13 October 2016

Tiara Thursday: Queen Geraldine’s Sapphire and Diamond Tiara

Earlier this year, we featured the diamond tiara of Queen Geraldine of the Albanians, a lovely floral diadem with a ram’s head right in the middle. (Symbolism. We’ll get to that.) I mentioned at the time that the Albanian royal family was uncommonly fond of this symbol when it came to their jewelry; ram’s heads featured in tiaras worn by all of the sisters of King Zog, Geraldine’s husband, and Geraldine herself had a second tiara showcasing this symbol.
Queen Geraldine's Sapphire and Diamond Tiara
This second tiara is a small piece including sapphires and diamonds in a floral design with the heraldic symbol of the Albanian royal house resting underneath a diamond and sapphire floral arch. That symbol is a helmet topped by a ram’s head, and it is also the symbol of Skanderbeg, a fifteenth-century warrior often referred to as Albania’s national hero. King Zog proclaimed himself King of the Albanians in 1928 and claimed to be a successor to Skanderbeg, making this an important symbol for the royal house.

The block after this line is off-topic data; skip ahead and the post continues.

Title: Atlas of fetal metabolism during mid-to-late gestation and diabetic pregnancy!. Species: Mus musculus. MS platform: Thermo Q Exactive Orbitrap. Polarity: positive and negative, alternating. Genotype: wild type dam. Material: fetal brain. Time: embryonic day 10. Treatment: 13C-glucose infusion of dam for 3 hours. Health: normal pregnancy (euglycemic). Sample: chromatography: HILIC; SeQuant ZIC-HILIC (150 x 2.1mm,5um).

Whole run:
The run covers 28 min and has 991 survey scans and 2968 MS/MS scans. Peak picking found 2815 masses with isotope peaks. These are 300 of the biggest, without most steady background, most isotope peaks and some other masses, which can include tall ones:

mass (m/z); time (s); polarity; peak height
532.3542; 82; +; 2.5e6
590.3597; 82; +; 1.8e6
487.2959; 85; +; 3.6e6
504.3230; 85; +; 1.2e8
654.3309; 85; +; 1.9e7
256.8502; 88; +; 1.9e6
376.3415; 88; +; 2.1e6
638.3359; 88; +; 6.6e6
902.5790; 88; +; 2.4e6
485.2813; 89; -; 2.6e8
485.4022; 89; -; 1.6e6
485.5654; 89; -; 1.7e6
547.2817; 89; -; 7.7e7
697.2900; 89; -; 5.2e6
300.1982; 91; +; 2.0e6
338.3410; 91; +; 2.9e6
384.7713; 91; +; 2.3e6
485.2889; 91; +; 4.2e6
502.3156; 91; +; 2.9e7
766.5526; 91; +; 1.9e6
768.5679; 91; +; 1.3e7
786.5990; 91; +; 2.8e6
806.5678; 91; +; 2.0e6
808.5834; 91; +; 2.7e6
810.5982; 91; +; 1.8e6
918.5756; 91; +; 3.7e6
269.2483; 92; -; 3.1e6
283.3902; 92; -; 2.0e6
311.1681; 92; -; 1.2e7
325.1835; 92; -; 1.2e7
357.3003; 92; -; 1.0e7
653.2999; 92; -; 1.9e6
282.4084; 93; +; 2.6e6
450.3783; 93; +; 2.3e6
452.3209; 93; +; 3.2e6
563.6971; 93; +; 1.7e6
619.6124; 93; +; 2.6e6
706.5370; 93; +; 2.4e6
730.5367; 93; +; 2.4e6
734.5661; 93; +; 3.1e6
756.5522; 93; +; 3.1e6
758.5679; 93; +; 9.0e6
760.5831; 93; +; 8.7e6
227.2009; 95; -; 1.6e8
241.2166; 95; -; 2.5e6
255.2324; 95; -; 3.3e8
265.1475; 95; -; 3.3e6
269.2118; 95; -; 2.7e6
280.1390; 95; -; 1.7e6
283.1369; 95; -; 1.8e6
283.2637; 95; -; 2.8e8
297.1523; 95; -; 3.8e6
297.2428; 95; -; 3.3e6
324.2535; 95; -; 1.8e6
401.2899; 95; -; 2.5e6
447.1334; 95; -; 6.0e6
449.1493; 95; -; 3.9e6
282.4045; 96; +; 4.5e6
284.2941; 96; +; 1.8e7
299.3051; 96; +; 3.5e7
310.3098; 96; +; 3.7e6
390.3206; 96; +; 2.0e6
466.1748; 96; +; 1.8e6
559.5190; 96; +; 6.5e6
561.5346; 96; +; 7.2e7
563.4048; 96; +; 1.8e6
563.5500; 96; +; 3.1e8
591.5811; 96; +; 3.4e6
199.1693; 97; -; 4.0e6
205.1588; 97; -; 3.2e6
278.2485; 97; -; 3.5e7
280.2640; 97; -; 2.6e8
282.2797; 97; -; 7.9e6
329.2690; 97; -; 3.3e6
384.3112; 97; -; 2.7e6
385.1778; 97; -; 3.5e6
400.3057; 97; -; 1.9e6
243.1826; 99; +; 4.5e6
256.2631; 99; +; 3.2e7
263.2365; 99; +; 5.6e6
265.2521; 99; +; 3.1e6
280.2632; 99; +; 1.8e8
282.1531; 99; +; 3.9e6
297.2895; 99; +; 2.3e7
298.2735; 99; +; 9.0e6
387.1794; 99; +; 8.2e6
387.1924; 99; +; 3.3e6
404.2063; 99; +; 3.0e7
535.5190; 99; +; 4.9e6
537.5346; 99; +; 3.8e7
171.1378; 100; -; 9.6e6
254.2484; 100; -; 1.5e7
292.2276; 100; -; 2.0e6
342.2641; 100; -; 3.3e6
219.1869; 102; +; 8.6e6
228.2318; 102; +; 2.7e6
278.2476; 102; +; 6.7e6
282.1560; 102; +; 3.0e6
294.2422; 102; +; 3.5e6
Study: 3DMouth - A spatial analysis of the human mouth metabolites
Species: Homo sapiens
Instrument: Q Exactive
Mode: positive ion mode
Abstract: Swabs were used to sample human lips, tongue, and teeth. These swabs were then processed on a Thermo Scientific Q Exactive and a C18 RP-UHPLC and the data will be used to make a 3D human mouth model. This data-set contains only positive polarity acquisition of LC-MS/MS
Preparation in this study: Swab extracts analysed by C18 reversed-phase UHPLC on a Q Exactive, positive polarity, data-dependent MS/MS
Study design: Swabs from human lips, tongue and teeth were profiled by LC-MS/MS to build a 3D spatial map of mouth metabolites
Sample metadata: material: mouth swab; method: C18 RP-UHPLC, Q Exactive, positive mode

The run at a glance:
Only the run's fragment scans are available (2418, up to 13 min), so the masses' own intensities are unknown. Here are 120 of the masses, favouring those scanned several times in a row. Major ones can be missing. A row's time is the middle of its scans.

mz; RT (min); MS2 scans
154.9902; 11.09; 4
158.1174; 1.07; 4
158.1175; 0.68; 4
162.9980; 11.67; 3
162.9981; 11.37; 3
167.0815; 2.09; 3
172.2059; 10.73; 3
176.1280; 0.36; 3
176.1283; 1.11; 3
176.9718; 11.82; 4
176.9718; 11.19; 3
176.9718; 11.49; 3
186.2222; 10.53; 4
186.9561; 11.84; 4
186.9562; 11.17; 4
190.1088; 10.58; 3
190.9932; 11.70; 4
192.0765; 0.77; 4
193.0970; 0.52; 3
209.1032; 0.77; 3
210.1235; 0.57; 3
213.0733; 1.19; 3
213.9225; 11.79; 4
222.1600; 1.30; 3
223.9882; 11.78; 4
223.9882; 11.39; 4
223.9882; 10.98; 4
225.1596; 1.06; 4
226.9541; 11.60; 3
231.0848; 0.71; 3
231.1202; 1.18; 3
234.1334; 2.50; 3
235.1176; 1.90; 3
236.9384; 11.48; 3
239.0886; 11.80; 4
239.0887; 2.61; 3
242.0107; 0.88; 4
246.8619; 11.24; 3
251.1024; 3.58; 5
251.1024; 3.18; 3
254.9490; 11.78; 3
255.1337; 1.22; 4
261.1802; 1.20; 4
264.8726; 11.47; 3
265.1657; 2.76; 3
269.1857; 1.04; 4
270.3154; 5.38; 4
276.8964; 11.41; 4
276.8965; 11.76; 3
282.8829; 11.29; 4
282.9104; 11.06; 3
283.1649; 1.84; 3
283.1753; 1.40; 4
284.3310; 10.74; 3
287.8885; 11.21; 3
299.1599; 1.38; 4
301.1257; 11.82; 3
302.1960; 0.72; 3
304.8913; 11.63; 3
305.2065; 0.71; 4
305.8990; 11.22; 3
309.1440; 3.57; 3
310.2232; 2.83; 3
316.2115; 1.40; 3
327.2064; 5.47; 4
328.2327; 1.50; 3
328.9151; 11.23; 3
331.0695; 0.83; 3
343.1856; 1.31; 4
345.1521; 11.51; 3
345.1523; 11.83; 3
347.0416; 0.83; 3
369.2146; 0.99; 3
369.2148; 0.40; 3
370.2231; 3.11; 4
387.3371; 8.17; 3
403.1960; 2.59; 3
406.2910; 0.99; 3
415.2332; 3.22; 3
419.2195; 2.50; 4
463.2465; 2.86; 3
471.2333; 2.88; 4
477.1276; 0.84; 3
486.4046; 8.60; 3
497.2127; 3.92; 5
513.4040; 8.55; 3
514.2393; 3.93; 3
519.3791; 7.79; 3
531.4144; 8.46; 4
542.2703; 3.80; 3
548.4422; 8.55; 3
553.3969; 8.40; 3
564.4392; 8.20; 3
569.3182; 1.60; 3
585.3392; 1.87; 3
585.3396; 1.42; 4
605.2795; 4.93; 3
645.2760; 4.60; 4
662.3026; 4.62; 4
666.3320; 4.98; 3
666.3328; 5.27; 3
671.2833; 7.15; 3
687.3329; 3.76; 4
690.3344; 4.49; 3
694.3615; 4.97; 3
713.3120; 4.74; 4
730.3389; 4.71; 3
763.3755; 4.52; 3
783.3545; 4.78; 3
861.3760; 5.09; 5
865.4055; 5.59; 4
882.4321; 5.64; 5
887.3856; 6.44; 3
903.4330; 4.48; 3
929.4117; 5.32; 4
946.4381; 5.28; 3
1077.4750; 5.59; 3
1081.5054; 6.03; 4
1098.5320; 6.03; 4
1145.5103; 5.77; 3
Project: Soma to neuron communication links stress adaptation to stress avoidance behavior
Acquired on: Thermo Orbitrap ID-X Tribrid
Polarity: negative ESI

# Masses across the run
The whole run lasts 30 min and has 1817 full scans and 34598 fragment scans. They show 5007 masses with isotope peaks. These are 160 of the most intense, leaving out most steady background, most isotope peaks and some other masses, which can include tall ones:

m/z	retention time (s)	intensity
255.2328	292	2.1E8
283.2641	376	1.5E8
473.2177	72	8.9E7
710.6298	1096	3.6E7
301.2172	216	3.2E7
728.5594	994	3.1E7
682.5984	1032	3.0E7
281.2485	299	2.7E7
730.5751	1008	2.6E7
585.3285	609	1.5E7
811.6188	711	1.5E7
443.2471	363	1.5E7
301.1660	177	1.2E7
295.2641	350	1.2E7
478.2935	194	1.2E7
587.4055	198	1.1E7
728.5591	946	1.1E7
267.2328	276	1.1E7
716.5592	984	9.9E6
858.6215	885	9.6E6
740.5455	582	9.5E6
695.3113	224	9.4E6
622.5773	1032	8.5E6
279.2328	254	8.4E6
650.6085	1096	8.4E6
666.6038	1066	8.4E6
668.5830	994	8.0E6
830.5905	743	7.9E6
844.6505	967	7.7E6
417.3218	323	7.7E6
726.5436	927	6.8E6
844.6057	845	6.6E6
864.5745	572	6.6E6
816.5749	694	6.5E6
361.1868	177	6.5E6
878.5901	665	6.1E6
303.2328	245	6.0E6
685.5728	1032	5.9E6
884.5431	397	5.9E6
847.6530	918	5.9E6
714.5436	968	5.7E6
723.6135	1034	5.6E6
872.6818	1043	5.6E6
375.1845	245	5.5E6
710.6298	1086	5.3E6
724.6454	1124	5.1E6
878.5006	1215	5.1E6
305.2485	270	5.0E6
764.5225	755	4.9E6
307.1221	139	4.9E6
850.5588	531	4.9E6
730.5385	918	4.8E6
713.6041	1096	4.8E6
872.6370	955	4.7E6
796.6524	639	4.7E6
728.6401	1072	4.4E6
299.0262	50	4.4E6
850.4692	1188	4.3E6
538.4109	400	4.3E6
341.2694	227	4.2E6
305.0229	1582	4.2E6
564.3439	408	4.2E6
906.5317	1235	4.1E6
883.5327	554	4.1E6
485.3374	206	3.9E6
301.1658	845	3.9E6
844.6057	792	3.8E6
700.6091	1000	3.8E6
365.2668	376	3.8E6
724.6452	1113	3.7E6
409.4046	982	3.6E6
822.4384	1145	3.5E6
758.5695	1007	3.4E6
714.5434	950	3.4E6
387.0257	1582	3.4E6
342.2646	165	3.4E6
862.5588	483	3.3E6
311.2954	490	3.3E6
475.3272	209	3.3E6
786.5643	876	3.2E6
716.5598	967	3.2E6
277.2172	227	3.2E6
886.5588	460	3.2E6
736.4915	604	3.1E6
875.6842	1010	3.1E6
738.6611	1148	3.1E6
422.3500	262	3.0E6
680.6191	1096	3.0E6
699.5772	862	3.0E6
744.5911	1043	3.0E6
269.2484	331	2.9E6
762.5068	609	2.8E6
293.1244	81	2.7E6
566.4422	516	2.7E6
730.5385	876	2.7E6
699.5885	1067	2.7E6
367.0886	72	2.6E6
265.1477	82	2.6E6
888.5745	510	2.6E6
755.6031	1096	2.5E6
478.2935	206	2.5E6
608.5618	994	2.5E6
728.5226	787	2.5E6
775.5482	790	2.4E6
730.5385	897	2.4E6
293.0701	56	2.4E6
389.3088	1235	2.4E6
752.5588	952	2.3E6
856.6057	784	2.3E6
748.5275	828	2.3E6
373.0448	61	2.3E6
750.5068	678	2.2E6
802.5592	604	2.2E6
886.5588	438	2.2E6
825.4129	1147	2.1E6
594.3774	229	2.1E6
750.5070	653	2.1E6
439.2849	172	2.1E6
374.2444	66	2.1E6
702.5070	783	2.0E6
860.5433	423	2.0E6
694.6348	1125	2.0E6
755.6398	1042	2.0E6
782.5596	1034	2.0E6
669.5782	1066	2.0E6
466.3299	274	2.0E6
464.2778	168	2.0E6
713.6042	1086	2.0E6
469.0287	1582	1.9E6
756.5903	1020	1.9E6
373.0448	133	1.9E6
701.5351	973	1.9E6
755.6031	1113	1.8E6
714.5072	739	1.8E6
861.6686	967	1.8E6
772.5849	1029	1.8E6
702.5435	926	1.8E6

Queen Susan
Several pieces of the family’s jewelry were sold in the decades following their 1939 exile. A sapphire and diamond necklace, bracelet, brooch, and ring were sold by King Leka, Zog and Geraldine’s son, in the 1980s, but this tiara remained with the family. It was worn by King Leka’s wife, Queen Susan, and is now worn by a new Albanian bride.
Crown Prince Leka II, son of the late King Leka and the late Queen Susan, married Elia Zaharia on October 8, 2016, in Tirana. The new Crown Princess Elia wore the sapphire and diamond tiara on her wedding day, along with a gorgeous wedding gown. It’s quite the fairytale look, wouldn’t you say? Stunning, I thought.
Crown Princess Elia
Kevjassintkevin via Wikimedia Commons, CC BY-SA 4.0
Seeing the tiara on its own, the bejeweled animal at the center is the first impression you get, and it’s a strong impression given how rare it is to see something like that as part of a tiara design. But that impression changes when the small jewel is in use. Here, it simply looks like a petite floral tiara; you have to know what you’re looking for in order to make out the crest motif. The new Crown Princess wore it well.
The royal wedding drew guests from some twenty royal houses and included a white tie reception. Some guests went for tiaras, like Princess Michael of Kent in the Kent Festoon Tiara; others, like Queen Sofia of Spain, went without.

Better in use, yes or no?

Photos: Albanian royal family, via Wikimedia Commons and Getty Images as indicated